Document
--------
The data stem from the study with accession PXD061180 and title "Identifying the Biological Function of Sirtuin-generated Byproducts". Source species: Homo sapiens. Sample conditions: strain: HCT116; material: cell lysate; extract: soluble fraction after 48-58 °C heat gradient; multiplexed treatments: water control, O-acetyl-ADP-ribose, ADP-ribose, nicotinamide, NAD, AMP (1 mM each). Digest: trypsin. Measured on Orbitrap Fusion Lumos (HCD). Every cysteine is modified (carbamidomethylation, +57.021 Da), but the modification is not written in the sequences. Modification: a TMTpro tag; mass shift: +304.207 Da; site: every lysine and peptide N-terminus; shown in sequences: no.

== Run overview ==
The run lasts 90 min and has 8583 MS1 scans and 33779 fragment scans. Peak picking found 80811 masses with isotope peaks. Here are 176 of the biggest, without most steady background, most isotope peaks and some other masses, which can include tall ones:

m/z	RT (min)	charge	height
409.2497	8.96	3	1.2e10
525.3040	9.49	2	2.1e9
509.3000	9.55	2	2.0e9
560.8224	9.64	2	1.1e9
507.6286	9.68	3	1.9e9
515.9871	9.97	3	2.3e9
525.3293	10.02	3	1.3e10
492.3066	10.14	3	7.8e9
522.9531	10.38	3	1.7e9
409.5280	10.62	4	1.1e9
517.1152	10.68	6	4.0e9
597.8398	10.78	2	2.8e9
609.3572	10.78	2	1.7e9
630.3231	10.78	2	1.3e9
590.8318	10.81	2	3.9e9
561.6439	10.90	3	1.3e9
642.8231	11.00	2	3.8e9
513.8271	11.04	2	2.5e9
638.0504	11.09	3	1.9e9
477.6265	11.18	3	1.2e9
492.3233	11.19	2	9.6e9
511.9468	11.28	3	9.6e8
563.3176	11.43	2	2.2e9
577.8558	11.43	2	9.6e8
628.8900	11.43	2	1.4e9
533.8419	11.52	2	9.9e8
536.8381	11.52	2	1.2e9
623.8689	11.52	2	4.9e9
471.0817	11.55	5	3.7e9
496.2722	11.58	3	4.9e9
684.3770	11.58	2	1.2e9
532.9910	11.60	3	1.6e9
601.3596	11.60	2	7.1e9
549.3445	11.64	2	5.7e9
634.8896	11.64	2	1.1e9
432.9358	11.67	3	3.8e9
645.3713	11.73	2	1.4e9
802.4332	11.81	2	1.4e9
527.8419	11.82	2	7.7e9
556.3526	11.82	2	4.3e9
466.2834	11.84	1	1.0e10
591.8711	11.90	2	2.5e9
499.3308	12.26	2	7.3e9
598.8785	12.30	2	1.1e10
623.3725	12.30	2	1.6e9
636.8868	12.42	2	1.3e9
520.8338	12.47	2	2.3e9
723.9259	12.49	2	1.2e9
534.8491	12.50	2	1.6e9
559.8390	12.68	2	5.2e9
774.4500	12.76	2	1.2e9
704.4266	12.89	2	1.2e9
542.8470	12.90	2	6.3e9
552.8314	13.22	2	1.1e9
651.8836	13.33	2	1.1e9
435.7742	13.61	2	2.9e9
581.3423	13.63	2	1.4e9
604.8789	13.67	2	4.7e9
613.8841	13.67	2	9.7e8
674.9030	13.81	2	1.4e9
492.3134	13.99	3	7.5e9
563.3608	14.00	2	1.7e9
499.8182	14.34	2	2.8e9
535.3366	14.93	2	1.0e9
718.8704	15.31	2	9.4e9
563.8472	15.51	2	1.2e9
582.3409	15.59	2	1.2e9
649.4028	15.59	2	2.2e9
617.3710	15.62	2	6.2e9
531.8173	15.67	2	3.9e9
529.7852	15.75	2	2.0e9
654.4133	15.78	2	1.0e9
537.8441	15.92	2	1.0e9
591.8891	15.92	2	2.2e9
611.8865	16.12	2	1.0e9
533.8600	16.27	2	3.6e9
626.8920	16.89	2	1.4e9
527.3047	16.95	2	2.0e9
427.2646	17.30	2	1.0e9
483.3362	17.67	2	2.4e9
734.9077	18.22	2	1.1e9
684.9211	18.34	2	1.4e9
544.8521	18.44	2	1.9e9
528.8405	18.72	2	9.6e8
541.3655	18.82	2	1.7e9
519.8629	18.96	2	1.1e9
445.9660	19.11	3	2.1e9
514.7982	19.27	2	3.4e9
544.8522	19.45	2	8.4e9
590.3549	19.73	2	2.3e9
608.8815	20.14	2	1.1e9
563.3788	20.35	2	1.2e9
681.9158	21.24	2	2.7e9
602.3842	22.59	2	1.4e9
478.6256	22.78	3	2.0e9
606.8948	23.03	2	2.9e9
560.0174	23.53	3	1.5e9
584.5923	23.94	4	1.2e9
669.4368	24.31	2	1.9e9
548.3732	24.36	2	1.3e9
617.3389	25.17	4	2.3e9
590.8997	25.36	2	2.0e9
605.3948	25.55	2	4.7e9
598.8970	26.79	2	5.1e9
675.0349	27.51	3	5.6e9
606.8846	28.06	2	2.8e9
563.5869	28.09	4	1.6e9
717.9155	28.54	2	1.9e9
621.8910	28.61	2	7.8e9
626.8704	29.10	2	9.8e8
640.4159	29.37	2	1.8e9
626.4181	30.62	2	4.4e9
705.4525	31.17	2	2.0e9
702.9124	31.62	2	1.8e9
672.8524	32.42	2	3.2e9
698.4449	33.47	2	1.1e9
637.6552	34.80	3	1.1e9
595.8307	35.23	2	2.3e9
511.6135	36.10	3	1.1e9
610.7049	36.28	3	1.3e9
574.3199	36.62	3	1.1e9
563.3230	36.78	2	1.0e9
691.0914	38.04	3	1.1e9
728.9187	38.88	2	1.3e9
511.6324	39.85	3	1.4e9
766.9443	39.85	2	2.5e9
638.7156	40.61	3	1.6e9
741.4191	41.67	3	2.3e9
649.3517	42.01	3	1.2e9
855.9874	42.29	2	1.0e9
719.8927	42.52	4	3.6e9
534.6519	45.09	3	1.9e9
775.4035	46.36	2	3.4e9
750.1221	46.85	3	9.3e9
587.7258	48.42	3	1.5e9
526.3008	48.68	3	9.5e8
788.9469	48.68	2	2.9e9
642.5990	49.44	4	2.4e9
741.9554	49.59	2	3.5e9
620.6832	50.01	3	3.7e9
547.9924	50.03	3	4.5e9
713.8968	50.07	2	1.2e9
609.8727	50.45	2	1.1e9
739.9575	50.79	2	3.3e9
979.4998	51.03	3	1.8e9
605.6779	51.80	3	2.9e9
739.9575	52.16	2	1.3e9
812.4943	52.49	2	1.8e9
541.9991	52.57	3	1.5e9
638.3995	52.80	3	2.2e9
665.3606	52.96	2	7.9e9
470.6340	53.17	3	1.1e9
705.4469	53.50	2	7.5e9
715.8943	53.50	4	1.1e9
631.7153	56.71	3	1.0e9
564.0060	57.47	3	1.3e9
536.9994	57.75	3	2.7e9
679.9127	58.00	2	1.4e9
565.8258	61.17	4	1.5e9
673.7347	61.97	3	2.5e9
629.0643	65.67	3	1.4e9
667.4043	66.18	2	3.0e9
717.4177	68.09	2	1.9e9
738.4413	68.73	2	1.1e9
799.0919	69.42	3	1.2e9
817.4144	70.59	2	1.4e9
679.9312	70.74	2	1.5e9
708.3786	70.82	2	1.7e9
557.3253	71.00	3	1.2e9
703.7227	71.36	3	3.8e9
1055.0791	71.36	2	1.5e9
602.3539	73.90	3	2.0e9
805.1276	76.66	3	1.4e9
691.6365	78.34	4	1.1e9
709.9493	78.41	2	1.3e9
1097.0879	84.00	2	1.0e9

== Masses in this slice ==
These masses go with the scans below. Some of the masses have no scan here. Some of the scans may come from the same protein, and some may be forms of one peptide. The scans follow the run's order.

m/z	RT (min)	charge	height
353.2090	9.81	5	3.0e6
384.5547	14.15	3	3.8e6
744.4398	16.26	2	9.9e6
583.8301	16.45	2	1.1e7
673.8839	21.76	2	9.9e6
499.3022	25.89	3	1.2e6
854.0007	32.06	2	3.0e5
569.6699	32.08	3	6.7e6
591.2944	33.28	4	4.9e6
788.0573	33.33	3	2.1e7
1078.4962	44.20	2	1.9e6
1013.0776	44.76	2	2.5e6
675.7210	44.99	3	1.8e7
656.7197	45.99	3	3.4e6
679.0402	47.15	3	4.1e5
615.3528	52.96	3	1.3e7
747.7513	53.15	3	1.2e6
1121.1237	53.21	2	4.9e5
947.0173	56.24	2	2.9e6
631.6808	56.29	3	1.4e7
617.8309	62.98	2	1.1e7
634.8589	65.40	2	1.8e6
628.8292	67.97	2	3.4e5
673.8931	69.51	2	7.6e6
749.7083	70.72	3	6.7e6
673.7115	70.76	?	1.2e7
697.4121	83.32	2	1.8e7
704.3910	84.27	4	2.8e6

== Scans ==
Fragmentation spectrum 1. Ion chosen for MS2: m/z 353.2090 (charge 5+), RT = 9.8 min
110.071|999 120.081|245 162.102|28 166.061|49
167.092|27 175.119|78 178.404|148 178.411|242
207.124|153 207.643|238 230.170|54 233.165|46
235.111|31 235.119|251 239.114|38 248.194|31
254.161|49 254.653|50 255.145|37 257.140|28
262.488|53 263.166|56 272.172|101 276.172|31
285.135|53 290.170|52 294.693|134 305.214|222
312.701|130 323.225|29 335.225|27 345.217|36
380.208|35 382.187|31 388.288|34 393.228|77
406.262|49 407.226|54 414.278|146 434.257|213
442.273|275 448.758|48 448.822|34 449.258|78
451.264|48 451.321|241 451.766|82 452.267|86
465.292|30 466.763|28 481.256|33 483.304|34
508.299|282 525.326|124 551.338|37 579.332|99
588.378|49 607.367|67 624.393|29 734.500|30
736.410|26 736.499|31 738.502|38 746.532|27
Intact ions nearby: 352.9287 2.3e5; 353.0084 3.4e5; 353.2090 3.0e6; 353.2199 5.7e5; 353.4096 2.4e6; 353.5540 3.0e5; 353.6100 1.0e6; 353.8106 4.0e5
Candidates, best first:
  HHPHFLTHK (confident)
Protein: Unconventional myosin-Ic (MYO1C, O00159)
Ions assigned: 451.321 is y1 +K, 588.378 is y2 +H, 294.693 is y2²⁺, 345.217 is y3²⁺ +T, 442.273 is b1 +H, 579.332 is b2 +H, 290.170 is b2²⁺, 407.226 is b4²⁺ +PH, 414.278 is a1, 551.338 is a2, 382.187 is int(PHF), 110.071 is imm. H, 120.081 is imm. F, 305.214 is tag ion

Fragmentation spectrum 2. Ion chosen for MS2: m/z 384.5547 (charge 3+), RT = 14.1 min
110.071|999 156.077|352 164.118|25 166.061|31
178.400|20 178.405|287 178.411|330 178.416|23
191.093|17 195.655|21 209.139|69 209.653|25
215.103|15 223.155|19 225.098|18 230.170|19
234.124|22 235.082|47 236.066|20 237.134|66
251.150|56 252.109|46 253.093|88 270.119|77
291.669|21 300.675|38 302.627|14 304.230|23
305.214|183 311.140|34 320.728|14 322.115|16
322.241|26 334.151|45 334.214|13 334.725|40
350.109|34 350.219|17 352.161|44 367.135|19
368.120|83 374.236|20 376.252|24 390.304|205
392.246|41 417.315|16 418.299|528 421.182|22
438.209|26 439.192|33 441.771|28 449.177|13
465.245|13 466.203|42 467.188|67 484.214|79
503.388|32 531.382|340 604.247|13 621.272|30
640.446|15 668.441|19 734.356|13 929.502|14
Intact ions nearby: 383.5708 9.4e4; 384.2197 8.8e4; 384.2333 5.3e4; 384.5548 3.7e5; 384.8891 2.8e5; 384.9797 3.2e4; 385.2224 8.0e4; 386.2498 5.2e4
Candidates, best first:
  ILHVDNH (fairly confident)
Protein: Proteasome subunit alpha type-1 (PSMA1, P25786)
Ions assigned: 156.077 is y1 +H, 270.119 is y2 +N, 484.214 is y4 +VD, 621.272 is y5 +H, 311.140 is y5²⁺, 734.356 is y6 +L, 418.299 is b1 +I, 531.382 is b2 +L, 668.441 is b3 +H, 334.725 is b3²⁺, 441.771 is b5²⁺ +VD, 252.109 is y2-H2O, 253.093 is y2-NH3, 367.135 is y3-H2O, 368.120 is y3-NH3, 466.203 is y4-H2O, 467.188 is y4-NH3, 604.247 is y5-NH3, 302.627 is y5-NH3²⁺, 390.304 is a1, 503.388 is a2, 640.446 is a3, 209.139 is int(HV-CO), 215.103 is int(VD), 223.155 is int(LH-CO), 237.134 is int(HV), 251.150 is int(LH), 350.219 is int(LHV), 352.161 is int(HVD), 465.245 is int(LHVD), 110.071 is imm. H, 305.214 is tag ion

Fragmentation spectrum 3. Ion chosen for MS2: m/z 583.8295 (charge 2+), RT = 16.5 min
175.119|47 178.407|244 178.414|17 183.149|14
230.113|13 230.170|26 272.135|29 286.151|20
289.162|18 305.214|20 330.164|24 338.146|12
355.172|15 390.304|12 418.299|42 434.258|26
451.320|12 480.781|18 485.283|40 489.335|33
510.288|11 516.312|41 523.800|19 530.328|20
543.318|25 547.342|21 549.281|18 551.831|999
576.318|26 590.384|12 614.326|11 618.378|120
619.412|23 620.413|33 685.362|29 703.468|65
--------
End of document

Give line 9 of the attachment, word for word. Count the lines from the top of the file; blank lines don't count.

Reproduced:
507.6286	9.68	3	1.9e9